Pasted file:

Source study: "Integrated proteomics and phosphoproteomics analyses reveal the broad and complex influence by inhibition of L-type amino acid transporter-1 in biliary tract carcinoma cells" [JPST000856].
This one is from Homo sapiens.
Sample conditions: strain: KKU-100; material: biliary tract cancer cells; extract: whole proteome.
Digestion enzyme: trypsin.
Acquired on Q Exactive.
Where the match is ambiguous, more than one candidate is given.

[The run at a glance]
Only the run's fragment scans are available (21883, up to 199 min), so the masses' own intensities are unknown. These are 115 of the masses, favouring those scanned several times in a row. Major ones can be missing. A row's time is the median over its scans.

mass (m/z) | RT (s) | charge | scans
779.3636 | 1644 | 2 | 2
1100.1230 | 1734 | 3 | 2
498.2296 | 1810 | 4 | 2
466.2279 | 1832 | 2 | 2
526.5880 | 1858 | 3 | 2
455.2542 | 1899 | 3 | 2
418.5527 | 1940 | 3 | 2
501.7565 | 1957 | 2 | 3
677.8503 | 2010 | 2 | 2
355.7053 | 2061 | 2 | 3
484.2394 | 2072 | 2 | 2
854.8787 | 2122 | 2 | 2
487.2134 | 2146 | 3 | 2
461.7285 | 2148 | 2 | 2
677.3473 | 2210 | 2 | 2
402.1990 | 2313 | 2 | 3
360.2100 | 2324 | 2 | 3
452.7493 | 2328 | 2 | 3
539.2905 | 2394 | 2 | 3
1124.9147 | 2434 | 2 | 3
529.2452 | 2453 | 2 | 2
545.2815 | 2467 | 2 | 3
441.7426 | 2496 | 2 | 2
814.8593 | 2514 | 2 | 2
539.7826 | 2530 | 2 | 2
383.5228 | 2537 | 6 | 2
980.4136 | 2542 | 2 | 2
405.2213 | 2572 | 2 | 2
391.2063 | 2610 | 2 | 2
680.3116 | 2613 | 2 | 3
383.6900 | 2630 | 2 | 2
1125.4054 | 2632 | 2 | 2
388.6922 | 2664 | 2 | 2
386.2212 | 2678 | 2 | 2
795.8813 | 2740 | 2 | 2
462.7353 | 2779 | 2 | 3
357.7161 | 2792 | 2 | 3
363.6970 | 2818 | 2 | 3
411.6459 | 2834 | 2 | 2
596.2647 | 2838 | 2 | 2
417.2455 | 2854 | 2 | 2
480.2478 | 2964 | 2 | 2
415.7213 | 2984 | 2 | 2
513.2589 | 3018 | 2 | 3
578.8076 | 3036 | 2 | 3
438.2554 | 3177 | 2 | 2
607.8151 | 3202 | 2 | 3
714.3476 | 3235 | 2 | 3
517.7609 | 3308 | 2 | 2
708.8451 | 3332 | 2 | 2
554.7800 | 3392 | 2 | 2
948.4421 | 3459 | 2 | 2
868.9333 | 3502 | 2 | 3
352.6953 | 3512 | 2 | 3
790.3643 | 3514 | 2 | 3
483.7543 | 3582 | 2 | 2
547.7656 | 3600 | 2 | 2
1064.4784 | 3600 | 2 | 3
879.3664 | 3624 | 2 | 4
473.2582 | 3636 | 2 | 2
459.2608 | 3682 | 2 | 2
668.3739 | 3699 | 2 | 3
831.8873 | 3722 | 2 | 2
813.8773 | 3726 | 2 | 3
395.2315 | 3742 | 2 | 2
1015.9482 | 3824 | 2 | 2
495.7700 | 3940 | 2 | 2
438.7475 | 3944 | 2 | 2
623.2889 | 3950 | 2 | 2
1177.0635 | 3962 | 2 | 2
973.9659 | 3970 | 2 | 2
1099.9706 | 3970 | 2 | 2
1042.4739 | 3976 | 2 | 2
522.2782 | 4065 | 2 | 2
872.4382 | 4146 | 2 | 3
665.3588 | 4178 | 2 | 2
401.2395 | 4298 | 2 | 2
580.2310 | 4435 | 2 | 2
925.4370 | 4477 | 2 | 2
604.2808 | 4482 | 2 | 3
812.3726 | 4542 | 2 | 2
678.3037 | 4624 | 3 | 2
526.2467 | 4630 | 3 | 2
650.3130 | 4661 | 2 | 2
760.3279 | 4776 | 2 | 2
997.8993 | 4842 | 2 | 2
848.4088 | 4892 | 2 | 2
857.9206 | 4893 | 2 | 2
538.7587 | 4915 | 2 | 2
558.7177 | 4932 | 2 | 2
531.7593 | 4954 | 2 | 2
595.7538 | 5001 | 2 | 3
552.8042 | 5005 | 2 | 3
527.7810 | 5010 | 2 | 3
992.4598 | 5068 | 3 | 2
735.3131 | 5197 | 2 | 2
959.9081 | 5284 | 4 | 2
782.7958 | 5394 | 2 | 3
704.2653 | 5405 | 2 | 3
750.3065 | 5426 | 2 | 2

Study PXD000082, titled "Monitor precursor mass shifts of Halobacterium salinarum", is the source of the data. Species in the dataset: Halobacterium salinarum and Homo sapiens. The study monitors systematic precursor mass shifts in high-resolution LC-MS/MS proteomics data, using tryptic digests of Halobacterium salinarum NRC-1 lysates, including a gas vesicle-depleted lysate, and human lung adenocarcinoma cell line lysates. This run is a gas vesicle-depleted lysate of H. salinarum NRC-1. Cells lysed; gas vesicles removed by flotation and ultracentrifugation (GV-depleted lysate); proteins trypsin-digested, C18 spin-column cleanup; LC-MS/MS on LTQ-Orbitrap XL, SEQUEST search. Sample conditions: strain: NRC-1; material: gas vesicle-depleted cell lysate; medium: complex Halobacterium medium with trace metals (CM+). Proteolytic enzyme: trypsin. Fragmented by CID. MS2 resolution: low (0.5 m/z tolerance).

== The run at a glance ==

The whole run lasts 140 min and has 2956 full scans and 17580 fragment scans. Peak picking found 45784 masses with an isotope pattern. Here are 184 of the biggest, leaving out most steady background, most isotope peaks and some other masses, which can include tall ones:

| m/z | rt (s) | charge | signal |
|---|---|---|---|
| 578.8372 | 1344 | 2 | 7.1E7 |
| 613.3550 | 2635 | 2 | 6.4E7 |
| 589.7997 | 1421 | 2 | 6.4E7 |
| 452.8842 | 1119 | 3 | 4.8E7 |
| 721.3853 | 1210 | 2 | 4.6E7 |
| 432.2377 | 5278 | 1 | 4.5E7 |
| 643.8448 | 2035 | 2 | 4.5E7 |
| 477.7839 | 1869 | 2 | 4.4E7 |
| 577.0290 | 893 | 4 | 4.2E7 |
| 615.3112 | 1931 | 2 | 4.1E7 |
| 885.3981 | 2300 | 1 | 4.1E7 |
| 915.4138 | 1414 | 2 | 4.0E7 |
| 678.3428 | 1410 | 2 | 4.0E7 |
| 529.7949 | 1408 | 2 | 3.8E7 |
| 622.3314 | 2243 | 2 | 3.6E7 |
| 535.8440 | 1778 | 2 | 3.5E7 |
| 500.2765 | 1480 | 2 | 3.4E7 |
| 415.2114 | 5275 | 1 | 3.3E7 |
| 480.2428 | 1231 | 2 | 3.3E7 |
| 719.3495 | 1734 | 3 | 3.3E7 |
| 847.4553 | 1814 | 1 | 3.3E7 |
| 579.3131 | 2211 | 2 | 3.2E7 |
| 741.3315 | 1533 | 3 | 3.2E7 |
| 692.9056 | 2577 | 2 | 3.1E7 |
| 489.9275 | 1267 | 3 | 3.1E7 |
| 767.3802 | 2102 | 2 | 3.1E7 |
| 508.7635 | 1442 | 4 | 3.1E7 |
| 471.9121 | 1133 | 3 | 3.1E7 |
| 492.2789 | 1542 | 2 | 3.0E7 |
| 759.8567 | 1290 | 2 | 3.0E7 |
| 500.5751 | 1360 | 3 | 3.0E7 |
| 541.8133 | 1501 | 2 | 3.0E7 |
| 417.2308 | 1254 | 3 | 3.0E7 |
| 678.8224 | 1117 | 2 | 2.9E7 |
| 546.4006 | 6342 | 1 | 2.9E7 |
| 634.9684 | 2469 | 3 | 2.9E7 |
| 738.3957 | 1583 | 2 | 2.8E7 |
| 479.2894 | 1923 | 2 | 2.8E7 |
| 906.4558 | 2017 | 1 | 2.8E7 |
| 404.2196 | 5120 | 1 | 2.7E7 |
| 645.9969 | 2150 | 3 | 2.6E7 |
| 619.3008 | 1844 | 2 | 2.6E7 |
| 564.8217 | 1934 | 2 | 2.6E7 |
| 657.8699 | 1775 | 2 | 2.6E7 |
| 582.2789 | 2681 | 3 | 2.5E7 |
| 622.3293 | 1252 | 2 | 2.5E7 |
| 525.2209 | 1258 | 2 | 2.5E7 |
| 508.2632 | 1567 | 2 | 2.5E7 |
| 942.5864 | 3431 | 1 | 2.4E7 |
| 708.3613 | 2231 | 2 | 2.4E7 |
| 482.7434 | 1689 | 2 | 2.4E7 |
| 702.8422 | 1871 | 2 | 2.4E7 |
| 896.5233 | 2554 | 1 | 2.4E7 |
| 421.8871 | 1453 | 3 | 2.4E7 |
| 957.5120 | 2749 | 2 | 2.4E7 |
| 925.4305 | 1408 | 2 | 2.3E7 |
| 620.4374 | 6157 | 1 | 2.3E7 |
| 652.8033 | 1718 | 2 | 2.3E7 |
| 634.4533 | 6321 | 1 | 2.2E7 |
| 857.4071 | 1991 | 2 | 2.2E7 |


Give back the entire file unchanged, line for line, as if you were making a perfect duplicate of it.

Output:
Source study: "Integrated proteomics and phosphoproteomics analyses reveal the broad and complex influence by inhibition of L-type amino acid transporter-1 in biliary tract carcinoma cells" [JPST000856].
This one is from Homo sapiens.
Sample conditions: strain: KKU-100; material: biliary tract cancer cells; extract: whole proteome.
Digestion enzyme: trypsin.
Acquired on Q Exactive.
Where the match is ambiguous, more than one candidate is given.

[The run at a glance]
Only the run's fragment scans are available (21883, up to 199 min), so the masses' own intensities are unknown. These are 115 of the masses, favouring those scanned several times in a row. Major ones can be missing. A row's time is the median over its scans.

mass (m/z) | RT (s) | charge | scans
779.3636 | 1644 | 2 | 2
1100.1230 | 1734 | 3 | 2
498.2296 | 1810 | 4 | 2
466.2279 | 1832 | 2 | 2
526.5880 | 1858 | 3 | 2
455.2542 | 1899 | 3 | 2
418.5527 | 1940 | 3 | 2
501.7565 | 1957 | 2 | 3
677.8503 | 2010 | 2 | 2
355.7053 | 2061 | 2 | 3
484.2394 | 2072 | 2 | 2
854.8787 | 2122 | 2 | 2
487.2134 | 2146 | 3 | 2
461.7285 | 2148 | 2 | 2
677.3473 | 2210 | 2 | 2
402.1990 | 2313 | 2 | 3
360.2100 | 2324 | 2 | 3
452.7493 | 2328 | 2 | 3
539.2905 | 2394 | 2 | 3
1124.9147 | 2434 | 2 | 3
529.2452 | 2453 | 2 | 2
545.2815 | 2467 | 2 | 3
441.7426 | 2496 | 2 | 2
814.8593 | 2514 | 2 | 2
539.7826 | 2530 | 2 | 2
383.5228 | 2537 | 6 | 2
980.4136 | 2542 | 2 | 2
405.2213 | 2572 | 2 | 2
391.2063 | 2610 | 2 | 2
680.3116 | 2613 | 2 | 3
383.6900 | 2630 | 2 | 2
1125.4054 | 2632 | 2 | 2
388.6922 | 2664 | 2 | 2
386.2212 | 2678 | 2 | 2
795.8813 | 2740 | 2 | 2
462.7353 | 2779 | 2 | 3
357.7161 | 2792 | 2 | 3
363.6970 | 2818 | 2 | 3
411.6459 | 2834 | 2 | 2
596.2647 | 2838 | 2 | 2
417.2455 | 2854 | 2 | 2
480.2478 | 2964 | 2 | 2
415.7213 | 2984 | 2 | 2
513.2589 | 3018 | 2 | 3
578.8076 | 3036 | 2 | 3
438.2554 | 3177 | 2 | 2
607.8151 | 3202 | 2 | 3
714.3476 | 3235 | 2 | 3
517.7609 | 3308 | 2 | 2
708.8451 | 3332 | 2 | 2
554.7800 | 3392 | 2 | 2
948.4421 | 3459 | 2 | 2
868.9333 | 3502 | 2 | 3
352.6953 | 3512 | 2 | 3
790.3643 | 3514 | 2 | 3
483.7543 | 3582 | 2 | 2
547.7656 | 3600 | 2 | 2
1064.4784 | 3600 | 2 | 3
879.3664 | 3624 | 2 | 4
473.2582 | 3636 | 2 | 2
459.2608 | 3682 | 2 | 2
668.3739 | 3699 | 2 | 3
831.8873 | 3722 | 2 | 2
813.8773 | 3726 | 2 | 3
395.2315 | 3742 | 2 | 2
1015.9482 | 3824 | 2 | 2
495.7700 | 3940 | 2 | 2
438.7475 | 3944 | 2 | 2
623.2889 | 3950 | 2 | 2
1177.0635 | 3962 | 2 | 2
973.9659 | 3970 | 2 | 2
1099.9706 | 3970 | 2 | 2
1042.4739 | 3976 | 2 | 2
522.2782 | 4065 | 2 | 2
872.4382 | 4146 | 2 | 3
665.3588 | 4178 | 2 | 2
401.2395 | 4298 | 2 | 2
580.2310 | 4435 | 2 | 2
925.4370 | 4477 | 2 | 2
604.2808 | 4482 | 2 | 3
812.3726 | 4542 | 2 | 2
678.3037 | 4624 | 3 | 2
526.2467 | 4630 | 3 | 2
650.3130 | 4661 | 2 | 2
760.3279 | 4776 | 2 | 2
997.8993 | 4842 | 2 | 2
848.4088 | 4892 | 2 | 2
857.9206 | 4893 | 2 | 2
538.7587 | 4915 | 2 | 2
558.7177 | 4932 | 2 | 2
531.7593 | 4954 | 2 | 2
595.7538 | 5001 | 2 | 3
552.8042 | 5005 | 2 | 3
527.7810 | 5010 | 2 | 3
992.4598 | 5068 | 3 | 2
735.3131 | 5197 | 2 | 2
959.9081 | 5284 | 4 | 2
782.7958 | 5394 | 2 | 3
704.2653 | 5405 | 2 | 3
750.3065 | 5426 | 2 | 2

Study PXD000082, titled "Monitor precursor mass shifts of Halobacterium salinarum", is the source of the data. Species in the dataset: Halobacterium salinarum and Homo sapiens. The study monitors systematic precursor mass shifts in high-resolution LC-MS/MS proteomics data, using tryptic digests of Halobacterium salinarum NRC-1 lysates, including a gas vesicle-depleted lysate, and human lung adenocarcinoma cell line lysates. This run is a gas vesicle-depleted lysate of H. salinarum NRC-1. Cells lysed; gas vesicles removed by flotation and ultracentrifugation (GV-depleted lysate); proteins trypsin-digested, C18 spin-column cleanup; LC-MS/MS on LTQ-Orbitrap XL, SEQUEST search. Sample conditions: strain: NRC-1; material: gas vesicle-depleted cell lysate; medium: complex Halobacterium medium with trace metals (CM+). Proteolytic enzyme: trypsin. Fragmented by CID. MS2 resolution: low (0.5 m/z tolerance).

== The run at a glance ==

The whole run lasts 140 min and has 2956 full scans and 17580 fragment scans. Peak picking found 45784 masses with an isotope pattern. Here are 184 of the biggest, leaving out most steady background, most isotope peaks and some other masses, which can include tall ones:

| m/z | rt (s) | charge | signal |
|---|---|---|---|
| 578.8372 | 1344 | 2 | 7.1E7 |
| 613.3550 | 2635 | 2 | 6.4E7 |
| 589.7997 | 1421 | 2 | 6.4E7 |
| 452.8842 | 1119 | 3 | 4.8E7 |
| 721.3853 | 1210 | 2 | 4.6E7 |
| 432.2377 | 5278 | 1 | 4.5E7 |
| 643.8448 | 2035 | 2 | 4.5E7 |
| 477.7839 | 1869 | 2 | 4.4E7 |
| 577.0290 | 893 | 4 | 4.2E7 |
| 615.3112 | 1931 | 2 | 4.1E7 |
| 885.3981 | 2300 | 1 | 4.1E7 |
| 915.4138 | 1414 | 2 | 4.0E7 |
| 678.3428 | 1410 | 2 | 4.0E7 |
| 529.7949 | 1408 | 2 | 3.8E7 |
| 622.3314 | 2243 | 2 | 3.6E7 |
| 535.8440 | 1778 | 2 | 3.5E7 |
| 500.2765 | 1480 | 2 | 3.4E7 |
| 415.2114 | 5275 | 1 | 3.3E7 |
| 480.2428 | 1231 | 2 | 3.3E7 |
| 719.3495 | 1734 | 3 | 3.3E7 |
| 847.4553 | 1814 | 1 | 3.3E7 |
| 579.3131 | 2211 | 2 | 3.2E7 |
| 741.3315 | 1533 | 3 | 3.2E7 |
| 692.9056 | 2577 | 2 | 3.1E7 |
| 489.9275 | 1267 | 3 | 3.1E7 |
| 767.3802 | 2102 | 2 | 3.1E7 |
| 508.7635 | 1442 | 4 | 3.1E7 |
| 471.9121 | 1133 | 3 | 3.1E7 |
| 492.2789 | 1542 | 2 | 3.0E7 |
| 759.8567 | 1290 | 2 | 3.0E7 |
| 500.5751 | 1360 | 3 | 3.0E7 |
| 541.8133 | 1501 | 2 | 3.0E7 |
| 417.2308 | 1254 | 3 | 3.0E7 |
| 678.8224 | 1117 | 2 | 2.9E7 |
| 546.4006 | 6342 | 1 | 2.9E7 |
| 634.9684 | 2469 | 3 | 2.9E7 |
| 738.3957 | 1583 | 2 | 2.8E7 |
| 479.2894 | 1923 | 2 | 2.8E7 |
| 906.4558 | 2017 | 1 | 2.8E7 |
| 404.2196 | 5120 | 1 | 2.7E7 |
| 645.9969 | 2150 | 3 | 2.6E7 |
| 619.3008 | 1844 | 2 | 2.6E7 |
| 564.8217 | 1934 | 2 | 2.6E7 |
| 657.8699 | 1775 | 2 | 2.6E7 |
| 582.2789 | 2681 | 3 | 2.5E7 |
| 622.3293 | 1252 | 2 | 2.5E7 |
| 525.2209 | 1258 | 2 | 2.5E7 |
| 508.2632 | 1567 | 2 | 2.5E7 |
| 942.5864 | 3431 | 1 | 2.4E7 |
| 708.3613 | 2231 | 2 | 2.4E7 |
| 482.7434 | 1689 | 2 | 2.4E7 |
| 702.8422 | 1871 | 2 | 2.4E7 |
| 896.5233 | 2554 | 1 | 2.4E7 |
| 421.8871 | 1453 | 3 | 2.4E7 |
| 957.5120 | 2749 | 2 | 2.4E7 |
| 925.4305 | 1408 | 2 | 2.3E7 |
| 620.4374 | 6157 | 1 | 2.3E7 |
| 652.8033 | 1718 | 2 | 2.3E7 |
| 634.4533 | 6321 | 1 | 2.2E7 |
| 857.4071 | 1991 | 2 | 2.2E7 |